Measles, Skepticism, Science, and Real Conservatism
In the ongoing debate among conservatives over vaccination programs -- in which case the measles are often used as a case study by both sides -- two distinct issues are getting muddled: (1) whether or not the government should have vaccination programs (either mandatory or optional); and (2) whether or not vaccination programs have been successful.
The first question is one of policy and ideology, and lies outside of the fundamental science. The answer is one of values and philosophy. Nothing more, nothing less. The latter question is indeed one of science, and the data is unequivocal on this front. Vaccination programs for measles have been successful.
Do we need better vaccines? Of course. We always have, and we always will. The movement to improve the safety and efficacy of all products -- be they in the field of public health or elsewhere -- will continue. That isn't the real issue at play.
A track record of success in the arena of measles vaccination programs would involve a reduction in the overall mortality and complications rates of the disease when compared to the likely counter-factual world of not having vaccination programs. As I have already shown on this subject, the data is clear. Look at the time trends for mortality and incidence rates of measles in the United States in the pre- and post-vaccine era from this previous article, and then try to rationally argue that the measles vaccination program wasn't a success. It is impossible.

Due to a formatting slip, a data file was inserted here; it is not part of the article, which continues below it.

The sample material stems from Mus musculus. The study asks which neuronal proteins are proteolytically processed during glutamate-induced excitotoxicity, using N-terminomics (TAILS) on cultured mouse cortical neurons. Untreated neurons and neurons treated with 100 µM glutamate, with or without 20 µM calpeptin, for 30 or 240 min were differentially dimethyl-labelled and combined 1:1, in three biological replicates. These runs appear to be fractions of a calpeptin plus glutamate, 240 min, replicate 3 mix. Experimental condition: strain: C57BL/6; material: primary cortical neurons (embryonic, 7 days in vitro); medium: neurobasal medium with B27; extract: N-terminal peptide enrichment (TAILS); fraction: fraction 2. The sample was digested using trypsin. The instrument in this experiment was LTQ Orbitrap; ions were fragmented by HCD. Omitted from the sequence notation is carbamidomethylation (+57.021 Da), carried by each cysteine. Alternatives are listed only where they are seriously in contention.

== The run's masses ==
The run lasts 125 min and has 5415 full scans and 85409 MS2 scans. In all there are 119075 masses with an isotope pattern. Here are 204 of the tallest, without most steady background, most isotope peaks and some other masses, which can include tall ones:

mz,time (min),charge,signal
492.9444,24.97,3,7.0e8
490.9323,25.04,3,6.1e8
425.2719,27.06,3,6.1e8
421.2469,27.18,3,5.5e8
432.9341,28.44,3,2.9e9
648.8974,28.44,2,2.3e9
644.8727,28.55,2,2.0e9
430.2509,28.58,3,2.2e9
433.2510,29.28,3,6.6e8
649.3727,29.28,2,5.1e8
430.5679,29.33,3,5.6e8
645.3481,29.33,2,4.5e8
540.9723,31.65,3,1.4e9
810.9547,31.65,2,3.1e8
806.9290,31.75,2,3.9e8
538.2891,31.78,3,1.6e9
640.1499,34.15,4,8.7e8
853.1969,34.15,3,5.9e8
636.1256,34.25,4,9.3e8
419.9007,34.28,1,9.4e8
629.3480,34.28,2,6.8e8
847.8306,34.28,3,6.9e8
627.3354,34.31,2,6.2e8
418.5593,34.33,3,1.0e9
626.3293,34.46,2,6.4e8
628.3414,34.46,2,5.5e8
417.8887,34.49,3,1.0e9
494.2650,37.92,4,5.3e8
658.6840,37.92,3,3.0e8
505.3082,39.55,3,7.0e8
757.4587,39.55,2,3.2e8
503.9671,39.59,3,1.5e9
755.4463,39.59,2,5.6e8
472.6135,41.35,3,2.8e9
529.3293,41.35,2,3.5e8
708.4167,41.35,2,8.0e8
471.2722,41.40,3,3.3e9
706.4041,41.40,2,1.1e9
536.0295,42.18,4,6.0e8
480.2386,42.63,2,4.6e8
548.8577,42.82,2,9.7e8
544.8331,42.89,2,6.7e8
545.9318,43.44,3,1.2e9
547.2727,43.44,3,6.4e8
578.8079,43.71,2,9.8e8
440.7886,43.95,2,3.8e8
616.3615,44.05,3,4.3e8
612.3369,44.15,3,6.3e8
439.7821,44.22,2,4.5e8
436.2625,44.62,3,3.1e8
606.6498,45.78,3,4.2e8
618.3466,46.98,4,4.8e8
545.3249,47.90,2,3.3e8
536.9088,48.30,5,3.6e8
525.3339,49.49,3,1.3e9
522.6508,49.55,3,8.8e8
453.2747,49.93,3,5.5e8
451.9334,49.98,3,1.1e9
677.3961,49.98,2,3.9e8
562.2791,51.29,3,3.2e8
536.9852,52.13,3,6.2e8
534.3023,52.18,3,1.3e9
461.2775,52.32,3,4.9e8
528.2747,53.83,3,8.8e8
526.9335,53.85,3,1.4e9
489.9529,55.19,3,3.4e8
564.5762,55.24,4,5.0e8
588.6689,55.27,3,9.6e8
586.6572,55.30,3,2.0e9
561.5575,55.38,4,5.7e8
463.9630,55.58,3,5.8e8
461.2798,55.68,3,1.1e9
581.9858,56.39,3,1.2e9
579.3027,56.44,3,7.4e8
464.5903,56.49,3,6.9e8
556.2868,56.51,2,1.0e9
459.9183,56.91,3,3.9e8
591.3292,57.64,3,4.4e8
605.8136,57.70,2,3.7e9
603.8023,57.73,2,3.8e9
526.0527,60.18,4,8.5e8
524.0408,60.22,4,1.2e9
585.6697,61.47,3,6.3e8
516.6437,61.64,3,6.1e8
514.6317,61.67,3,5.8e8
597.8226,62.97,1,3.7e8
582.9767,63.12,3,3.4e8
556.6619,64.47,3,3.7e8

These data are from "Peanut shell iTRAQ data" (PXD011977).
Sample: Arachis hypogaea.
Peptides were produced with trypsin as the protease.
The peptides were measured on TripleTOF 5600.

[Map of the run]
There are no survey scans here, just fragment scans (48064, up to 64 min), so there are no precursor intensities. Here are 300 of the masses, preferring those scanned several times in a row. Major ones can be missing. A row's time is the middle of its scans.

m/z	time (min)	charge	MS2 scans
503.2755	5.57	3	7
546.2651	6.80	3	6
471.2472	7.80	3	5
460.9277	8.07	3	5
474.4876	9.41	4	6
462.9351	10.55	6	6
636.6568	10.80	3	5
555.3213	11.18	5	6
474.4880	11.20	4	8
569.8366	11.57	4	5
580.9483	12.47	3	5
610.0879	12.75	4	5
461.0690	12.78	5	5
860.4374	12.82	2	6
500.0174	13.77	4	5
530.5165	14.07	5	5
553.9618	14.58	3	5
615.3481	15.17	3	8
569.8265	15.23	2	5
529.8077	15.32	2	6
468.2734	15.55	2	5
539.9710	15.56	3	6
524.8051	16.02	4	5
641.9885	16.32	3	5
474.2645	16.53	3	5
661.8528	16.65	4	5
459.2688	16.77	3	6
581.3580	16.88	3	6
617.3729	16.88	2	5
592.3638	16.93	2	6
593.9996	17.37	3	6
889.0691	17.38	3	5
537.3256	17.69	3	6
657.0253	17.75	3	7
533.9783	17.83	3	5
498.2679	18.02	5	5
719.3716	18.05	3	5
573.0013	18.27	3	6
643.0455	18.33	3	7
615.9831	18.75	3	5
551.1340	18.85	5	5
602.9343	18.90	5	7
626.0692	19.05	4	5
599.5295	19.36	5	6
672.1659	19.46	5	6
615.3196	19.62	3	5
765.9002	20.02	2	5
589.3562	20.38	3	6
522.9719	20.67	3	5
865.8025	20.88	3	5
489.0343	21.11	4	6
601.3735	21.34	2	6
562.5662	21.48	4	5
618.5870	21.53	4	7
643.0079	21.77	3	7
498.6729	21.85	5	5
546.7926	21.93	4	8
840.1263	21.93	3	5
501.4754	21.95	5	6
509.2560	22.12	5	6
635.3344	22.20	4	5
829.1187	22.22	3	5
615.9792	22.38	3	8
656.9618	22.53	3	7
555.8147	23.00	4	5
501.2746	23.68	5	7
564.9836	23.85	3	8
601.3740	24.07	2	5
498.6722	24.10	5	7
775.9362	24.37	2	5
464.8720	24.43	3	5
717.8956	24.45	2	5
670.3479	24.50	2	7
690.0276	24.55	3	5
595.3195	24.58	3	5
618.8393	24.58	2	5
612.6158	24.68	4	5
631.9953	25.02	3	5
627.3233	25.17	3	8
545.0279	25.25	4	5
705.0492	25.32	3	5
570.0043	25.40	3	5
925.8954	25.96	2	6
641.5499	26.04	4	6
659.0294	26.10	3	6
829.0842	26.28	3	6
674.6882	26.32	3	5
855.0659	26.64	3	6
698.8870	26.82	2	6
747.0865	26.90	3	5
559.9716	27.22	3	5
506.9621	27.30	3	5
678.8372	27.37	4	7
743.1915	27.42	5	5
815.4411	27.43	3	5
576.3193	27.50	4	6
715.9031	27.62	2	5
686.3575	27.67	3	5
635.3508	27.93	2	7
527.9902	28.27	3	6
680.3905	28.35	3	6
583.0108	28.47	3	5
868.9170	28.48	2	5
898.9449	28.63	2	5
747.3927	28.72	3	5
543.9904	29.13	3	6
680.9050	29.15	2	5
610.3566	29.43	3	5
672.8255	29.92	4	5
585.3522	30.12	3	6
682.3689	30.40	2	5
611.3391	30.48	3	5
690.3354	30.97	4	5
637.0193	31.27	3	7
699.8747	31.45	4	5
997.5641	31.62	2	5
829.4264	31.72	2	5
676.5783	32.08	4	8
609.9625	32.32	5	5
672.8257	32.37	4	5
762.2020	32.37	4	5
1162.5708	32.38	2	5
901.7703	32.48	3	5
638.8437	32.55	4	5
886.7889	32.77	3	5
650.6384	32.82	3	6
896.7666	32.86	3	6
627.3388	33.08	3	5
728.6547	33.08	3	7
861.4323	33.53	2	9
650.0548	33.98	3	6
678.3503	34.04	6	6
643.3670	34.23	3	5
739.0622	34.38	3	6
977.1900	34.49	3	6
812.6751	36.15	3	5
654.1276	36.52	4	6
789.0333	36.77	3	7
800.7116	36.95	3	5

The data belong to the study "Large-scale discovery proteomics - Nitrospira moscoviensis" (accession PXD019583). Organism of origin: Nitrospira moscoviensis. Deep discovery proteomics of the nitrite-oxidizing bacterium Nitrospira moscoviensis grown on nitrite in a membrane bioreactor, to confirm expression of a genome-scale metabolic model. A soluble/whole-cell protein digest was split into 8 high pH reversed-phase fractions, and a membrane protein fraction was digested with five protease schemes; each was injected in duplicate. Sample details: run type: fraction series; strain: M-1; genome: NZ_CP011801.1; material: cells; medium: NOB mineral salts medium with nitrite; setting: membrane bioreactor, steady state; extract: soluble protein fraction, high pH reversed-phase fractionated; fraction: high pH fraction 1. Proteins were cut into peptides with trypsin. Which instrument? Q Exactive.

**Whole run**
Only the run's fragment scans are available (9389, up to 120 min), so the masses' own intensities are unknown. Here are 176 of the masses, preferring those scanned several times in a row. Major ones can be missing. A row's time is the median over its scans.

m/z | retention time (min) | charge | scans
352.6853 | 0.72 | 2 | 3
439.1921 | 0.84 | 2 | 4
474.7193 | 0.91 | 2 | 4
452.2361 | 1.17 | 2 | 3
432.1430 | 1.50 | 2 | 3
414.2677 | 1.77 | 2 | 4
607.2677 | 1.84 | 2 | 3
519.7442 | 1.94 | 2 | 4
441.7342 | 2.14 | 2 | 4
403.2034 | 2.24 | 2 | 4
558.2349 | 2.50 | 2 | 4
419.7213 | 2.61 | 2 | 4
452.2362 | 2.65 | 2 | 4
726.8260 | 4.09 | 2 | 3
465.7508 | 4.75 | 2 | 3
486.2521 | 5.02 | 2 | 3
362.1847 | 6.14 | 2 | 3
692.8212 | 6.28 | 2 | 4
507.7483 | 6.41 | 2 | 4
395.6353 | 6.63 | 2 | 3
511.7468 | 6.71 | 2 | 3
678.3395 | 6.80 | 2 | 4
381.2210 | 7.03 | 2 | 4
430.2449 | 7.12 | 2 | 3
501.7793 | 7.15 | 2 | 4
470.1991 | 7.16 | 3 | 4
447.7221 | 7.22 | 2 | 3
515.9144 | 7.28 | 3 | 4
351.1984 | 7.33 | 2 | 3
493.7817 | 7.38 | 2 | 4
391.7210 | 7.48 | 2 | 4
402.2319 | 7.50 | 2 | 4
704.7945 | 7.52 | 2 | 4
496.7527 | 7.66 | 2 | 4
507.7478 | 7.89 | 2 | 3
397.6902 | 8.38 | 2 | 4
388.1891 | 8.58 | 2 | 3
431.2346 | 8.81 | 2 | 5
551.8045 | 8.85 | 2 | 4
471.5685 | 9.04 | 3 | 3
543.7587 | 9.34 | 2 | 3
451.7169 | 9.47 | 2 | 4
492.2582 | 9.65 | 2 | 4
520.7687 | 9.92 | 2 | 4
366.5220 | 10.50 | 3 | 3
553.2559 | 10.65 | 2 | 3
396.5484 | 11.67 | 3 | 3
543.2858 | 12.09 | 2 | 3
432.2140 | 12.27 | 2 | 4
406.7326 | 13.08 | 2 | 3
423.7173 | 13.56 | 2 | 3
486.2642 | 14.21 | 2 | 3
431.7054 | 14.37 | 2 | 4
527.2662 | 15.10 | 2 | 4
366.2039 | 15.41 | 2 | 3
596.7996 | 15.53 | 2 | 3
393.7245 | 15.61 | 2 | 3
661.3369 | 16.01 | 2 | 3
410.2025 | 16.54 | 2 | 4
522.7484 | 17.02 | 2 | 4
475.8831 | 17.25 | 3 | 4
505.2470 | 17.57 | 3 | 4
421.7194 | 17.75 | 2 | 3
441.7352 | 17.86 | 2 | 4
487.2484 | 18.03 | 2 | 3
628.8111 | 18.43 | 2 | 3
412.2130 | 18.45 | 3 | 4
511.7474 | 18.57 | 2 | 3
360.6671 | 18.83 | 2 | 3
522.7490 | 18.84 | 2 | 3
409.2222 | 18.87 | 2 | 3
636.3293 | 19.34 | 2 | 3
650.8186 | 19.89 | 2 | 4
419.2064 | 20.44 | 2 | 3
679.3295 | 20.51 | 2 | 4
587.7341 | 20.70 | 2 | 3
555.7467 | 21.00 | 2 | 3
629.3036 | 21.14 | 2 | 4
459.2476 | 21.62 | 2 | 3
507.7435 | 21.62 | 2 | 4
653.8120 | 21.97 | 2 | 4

Is the measles vaccination program perfect? By no means. But I have seen absolutely no credible evidence presented to date that the benefits of the measles vaccination program do not overwhelmingly outweigh any and all drawbacks from the program. None whatsoever.
In the 1950s and early 1960s, immediately before the implementation of measles vaccination programs, the number of measles cases ranged from 300,000 to 800,000 per year, with about 350 to 700 deaths annually from the disease and each year "48,000 were hospitalized, 7,000 had seizures, and about 1,000 suffered permanent brain damage or deafness." These rates were approximately constant in the decade prior to vaccine implementation. Within a few years of the measles vaccine being rolled out, the number of measles deaths in the USA dropped to just 24. By the 1980s, the number of measles deaths was down into the low single digits. In 1993, 1994, 1998, 2002, 2004, 2006, and 2007, there were zero deaths from measles in the United States, with all other years since 1993 only having either one or two deaths. No deaths have been reported since 2005.
So in the 15 years before the measles vaccine was implemented, we saw no declining trend in the number of measles deaths, and in the 15 years after the measles vaccine the number of deaths was down more than 95 percent. Nope, nothing to see here. Everyone just move along and pretend the measles vaccination program wasn't a huge success.